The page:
More than 350 attendees had a firsthand look at the new Panama Canal expansion on Monday to kick off events at the U.S. Grains Council's (USGC) 14th International Marketing Conference & 57th Annual Membership Meeting in Panama City, Panama.
The tour of the Agua Clara locks in Colon, Panama, was a unique opportunity to see trade in action and an important reminder of the dynamic global trade environment for those who last visited the Canal shortly after construction on the new locks began.
“When USGC last met in Panama, the canal expansion was only a construction site,” said USGC chairman Chip Councell, a grain farmer in Maryland. “Visiting the new locks reflects the long-term commitment of the council and its members to enabling more and expanded trade opportunities for American agriculture.”
Before the tour, meeting attendees in a general session were welcomed to the region by Marri Carrow, USGC Western Hemisphere regional director, and Erik Hansen, agricultural counselor at the U.S. Embassy in San Jose, Costa Rica.
They also witnessed Councell and Panama Canal deputy administrator Manuel Benitez sign a formal memorandum of understanding (MOU) between the two organizations on the importance of the Panama Canal to U.S. grain trade.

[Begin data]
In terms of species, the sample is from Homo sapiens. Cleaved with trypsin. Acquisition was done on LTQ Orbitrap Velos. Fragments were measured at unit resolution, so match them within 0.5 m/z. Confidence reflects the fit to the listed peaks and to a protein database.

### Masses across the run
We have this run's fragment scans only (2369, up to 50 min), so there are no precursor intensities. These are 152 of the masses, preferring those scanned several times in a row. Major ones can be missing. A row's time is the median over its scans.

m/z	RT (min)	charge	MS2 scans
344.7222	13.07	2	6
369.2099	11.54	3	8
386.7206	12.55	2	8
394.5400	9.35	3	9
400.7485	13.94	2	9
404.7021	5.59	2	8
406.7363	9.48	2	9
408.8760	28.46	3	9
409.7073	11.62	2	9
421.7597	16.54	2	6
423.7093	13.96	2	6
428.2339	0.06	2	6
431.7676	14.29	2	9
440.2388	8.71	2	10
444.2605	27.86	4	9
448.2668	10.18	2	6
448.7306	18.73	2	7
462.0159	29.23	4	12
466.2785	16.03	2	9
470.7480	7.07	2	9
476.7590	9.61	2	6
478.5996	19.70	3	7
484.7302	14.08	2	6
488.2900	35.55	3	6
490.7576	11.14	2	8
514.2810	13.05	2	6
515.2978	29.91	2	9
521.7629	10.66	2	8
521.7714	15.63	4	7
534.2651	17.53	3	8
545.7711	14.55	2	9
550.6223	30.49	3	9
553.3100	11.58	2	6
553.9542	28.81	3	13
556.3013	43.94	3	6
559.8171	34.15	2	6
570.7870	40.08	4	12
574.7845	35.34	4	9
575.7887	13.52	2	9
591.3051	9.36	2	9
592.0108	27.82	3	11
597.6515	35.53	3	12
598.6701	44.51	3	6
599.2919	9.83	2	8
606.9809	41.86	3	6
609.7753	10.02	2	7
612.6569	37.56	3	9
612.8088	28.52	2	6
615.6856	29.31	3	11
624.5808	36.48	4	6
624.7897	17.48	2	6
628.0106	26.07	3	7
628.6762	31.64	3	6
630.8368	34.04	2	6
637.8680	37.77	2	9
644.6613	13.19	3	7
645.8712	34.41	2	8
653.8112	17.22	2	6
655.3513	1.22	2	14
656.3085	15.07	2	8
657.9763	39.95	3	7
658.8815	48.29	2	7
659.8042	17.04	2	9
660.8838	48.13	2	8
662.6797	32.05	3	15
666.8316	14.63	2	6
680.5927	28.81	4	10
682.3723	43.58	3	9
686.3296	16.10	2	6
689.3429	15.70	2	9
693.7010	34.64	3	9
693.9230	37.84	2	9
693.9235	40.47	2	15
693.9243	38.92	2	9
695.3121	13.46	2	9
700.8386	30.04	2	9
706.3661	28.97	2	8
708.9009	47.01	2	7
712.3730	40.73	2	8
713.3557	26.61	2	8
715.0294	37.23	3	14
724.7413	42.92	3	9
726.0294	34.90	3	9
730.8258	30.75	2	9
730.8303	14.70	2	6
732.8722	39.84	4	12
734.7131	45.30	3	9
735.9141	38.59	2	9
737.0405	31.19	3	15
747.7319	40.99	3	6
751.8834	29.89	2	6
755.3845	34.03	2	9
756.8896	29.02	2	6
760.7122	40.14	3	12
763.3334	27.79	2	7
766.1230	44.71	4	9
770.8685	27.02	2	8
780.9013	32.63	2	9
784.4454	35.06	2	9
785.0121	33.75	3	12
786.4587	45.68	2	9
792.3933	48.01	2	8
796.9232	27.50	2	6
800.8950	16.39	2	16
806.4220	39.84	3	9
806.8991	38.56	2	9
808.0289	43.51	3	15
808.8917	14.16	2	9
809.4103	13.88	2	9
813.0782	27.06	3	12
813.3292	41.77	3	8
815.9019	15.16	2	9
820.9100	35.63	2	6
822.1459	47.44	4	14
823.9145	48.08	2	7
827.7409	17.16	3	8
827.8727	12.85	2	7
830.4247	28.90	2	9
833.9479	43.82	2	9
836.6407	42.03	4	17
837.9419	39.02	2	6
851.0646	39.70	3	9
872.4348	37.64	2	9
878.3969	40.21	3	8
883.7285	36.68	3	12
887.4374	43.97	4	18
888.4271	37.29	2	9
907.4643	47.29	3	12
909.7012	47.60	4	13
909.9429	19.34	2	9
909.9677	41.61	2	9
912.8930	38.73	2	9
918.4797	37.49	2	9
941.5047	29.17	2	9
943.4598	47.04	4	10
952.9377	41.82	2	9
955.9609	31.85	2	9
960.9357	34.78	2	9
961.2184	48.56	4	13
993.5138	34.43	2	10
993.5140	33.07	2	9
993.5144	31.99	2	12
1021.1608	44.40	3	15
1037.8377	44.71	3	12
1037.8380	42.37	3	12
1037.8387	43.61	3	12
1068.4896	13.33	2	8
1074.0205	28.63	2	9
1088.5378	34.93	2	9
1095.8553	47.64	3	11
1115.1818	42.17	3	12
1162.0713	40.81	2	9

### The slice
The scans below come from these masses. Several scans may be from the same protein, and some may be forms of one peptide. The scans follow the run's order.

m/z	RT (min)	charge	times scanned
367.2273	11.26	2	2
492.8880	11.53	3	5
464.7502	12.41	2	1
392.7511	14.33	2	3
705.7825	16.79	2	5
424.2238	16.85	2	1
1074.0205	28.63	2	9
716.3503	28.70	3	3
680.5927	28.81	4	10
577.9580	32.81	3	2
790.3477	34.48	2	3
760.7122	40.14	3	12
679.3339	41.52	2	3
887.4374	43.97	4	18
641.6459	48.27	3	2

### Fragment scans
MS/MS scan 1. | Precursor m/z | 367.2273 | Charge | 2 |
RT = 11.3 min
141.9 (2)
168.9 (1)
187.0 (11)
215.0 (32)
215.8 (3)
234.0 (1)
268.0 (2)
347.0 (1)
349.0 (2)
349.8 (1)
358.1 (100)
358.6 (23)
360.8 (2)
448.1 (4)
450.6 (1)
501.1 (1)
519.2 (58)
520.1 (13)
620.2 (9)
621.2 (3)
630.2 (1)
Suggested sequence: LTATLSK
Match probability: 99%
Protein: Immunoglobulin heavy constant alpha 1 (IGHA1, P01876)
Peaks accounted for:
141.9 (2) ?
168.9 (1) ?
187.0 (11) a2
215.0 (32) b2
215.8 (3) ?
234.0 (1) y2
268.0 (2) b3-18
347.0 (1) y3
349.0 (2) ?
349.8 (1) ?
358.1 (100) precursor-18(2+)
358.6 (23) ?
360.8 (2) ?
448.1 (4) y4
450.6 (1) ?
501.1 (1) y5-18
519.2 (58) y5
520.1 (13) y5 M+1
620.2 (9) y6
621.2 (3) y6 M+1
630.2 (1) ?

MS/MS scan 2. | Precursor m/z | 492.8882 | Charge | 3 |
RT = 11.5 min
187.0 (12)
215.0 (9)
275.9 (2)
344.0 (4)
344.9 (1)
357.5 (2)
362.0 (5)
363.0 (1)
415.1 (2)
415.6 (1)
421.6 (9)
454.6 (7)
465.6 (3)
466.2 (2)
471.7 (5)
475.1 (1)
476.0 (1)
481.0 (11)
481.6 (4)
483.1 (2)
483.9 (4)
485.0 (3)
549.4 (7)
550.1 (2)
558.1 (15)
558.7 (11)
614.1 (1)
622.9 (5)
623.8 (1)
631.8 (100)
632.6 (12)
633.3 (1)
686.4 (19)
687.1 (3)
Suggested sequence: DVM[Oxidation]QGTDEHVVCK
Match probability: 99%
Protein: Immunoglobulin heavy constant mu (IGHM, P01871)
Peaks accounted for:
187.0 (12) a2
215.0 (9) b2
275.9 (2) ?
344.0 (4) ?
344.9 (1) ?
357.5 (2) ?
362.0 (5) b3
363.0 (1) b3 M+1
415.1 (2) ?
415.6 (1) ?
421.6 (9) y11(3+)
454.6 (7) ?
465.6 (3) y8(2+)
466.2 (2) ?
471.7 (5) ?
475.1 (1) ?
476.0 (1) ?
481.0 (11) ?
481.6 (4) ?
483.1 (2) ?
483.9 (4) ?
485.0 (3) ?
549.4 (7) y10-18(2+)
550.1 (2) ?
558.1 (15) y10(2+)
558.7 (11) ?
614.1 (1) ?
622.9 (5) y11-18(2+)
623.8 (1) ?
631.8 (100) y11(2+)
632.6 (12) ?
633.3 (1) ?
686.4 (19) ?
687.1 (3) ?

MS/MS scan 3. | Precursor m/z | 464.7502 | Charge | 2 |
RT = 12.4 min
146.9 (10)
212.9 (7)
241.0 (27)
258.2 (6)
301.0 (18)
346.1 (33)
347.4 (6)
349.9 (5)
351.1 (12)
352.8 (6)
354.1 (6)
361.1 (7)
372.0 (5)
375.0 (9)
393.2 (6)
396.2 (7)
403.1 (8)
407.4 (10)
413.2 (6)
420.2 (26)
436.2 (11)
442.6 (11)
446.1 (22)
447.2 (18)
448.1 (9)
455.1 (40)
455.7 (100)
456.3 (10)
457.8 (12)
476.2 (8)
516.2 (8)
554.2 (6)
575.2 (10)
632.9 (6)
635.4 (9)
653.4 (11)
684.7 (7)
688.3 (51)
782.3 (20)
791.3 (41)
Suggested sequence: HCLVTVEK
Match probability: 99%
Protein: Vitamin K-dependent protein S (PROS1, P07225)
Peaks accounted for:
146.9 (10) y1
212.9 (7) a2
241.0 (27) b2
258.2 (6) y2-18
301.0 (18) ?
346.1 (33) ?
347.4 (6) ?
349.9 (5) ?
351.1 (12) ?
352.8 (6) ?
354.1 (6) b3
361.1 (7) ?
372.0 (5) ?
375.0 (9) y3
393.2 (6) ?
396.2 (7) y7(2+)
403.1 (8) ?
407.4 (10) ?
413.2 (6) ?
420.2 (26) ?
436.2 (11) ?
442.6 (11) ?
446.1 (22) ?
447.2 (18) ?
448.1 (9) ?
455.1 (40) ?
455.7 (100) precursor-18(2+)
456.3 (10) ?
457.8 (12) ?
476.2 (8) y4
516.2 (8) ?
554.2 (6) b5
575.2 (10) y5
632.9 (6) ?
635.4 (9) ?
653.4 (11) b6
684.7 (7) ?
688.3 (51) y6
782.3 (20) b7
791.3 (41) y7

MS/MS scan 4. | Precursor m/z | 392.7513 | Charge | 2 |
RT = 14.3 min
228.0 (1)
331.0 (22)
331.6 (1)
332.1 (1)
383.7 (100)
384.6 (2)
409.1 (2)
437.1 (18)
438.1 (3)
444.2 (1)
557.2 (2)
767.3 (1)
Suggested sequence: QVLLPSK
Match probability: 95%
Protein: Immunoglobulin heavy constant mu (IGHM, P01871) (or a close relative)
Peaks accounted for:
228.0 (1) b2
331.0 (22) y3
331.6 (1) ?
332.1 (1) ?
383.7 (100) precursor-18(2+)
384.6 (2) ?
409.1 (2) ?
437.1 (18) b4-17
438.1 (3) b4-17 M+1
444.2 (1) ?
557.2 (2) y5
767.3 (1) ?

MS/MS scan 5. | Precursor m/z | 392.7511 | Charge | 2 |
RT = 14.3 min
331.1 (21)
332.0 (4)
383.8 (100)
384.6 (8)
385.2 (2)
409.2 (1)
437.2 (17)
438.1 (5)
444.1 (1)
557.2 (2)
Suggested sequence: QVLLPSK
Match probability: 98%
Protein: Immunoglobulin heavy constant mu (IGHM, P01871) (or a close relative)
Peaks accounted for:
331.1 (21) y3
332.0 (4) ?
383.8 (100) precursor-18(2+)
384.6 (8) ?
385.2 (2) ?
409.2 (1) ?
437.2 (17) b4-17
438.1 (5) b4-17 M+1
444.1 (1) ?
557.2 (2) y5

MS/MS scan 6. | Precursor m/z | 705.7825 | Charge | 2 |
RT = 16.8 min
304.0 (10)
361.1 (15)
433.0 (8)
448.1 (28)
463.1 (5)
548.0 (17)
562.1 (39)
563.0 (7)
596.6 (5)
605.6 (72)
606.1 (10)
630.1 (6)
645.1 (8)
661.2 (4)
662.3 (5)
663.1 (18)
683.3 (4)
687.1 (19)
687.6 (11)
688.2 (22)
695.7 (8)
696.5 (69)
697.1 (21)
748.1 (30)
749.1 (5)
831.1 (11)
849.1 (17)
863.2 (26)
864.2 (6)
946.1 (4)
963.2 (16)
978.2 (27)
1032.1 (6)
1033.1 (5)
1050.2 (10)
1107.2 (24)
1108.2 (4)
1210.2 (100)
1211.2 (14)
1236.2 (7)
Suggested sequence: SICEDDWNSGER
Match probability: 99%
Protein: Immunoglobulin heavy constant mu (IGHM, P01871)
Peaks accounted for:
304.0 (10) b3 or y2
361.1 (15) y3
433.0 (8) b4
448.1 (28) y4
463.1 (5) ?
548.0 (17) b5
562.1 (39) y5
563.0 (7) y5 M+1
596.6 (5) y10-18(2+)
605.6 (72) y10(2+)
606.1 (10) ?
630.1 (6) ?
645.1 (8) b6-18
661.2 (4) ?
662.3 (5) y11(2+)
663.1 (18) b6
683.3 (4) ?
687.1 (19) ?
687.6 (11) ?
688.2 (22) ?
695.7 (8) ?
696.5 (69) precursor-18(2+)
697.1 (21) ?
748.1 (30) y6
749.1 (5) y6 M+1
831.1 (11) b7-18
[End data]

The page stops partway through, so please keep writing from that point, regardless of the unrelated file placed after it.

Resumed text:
Benitez offered the farmers, agribusiness representatives and others in the audience an extensive briefing on the Panama Canal expansion, which opened on June 30, 2016.
Sixty-nine percent of all cargo traveling through the Panama Canal originates from or is destined for the U.S., including roughly one-third of total U.S. grain exports, Benitez told the crowd. The new set of locks will open up opportunities for larger and more efficient shipments of all products.
Delegates and members continued meetings Tuesday to swap perspectives on the grain market and set strategy for the organization's work. USGC committees, known as advisory teams, and the board of delegates held business meetings on Tuesday and Wednesday.
Delegates will also have the opportunity to visit the Miraflores locks, where ships cross below the Bridge of the Americas that connects North and South America.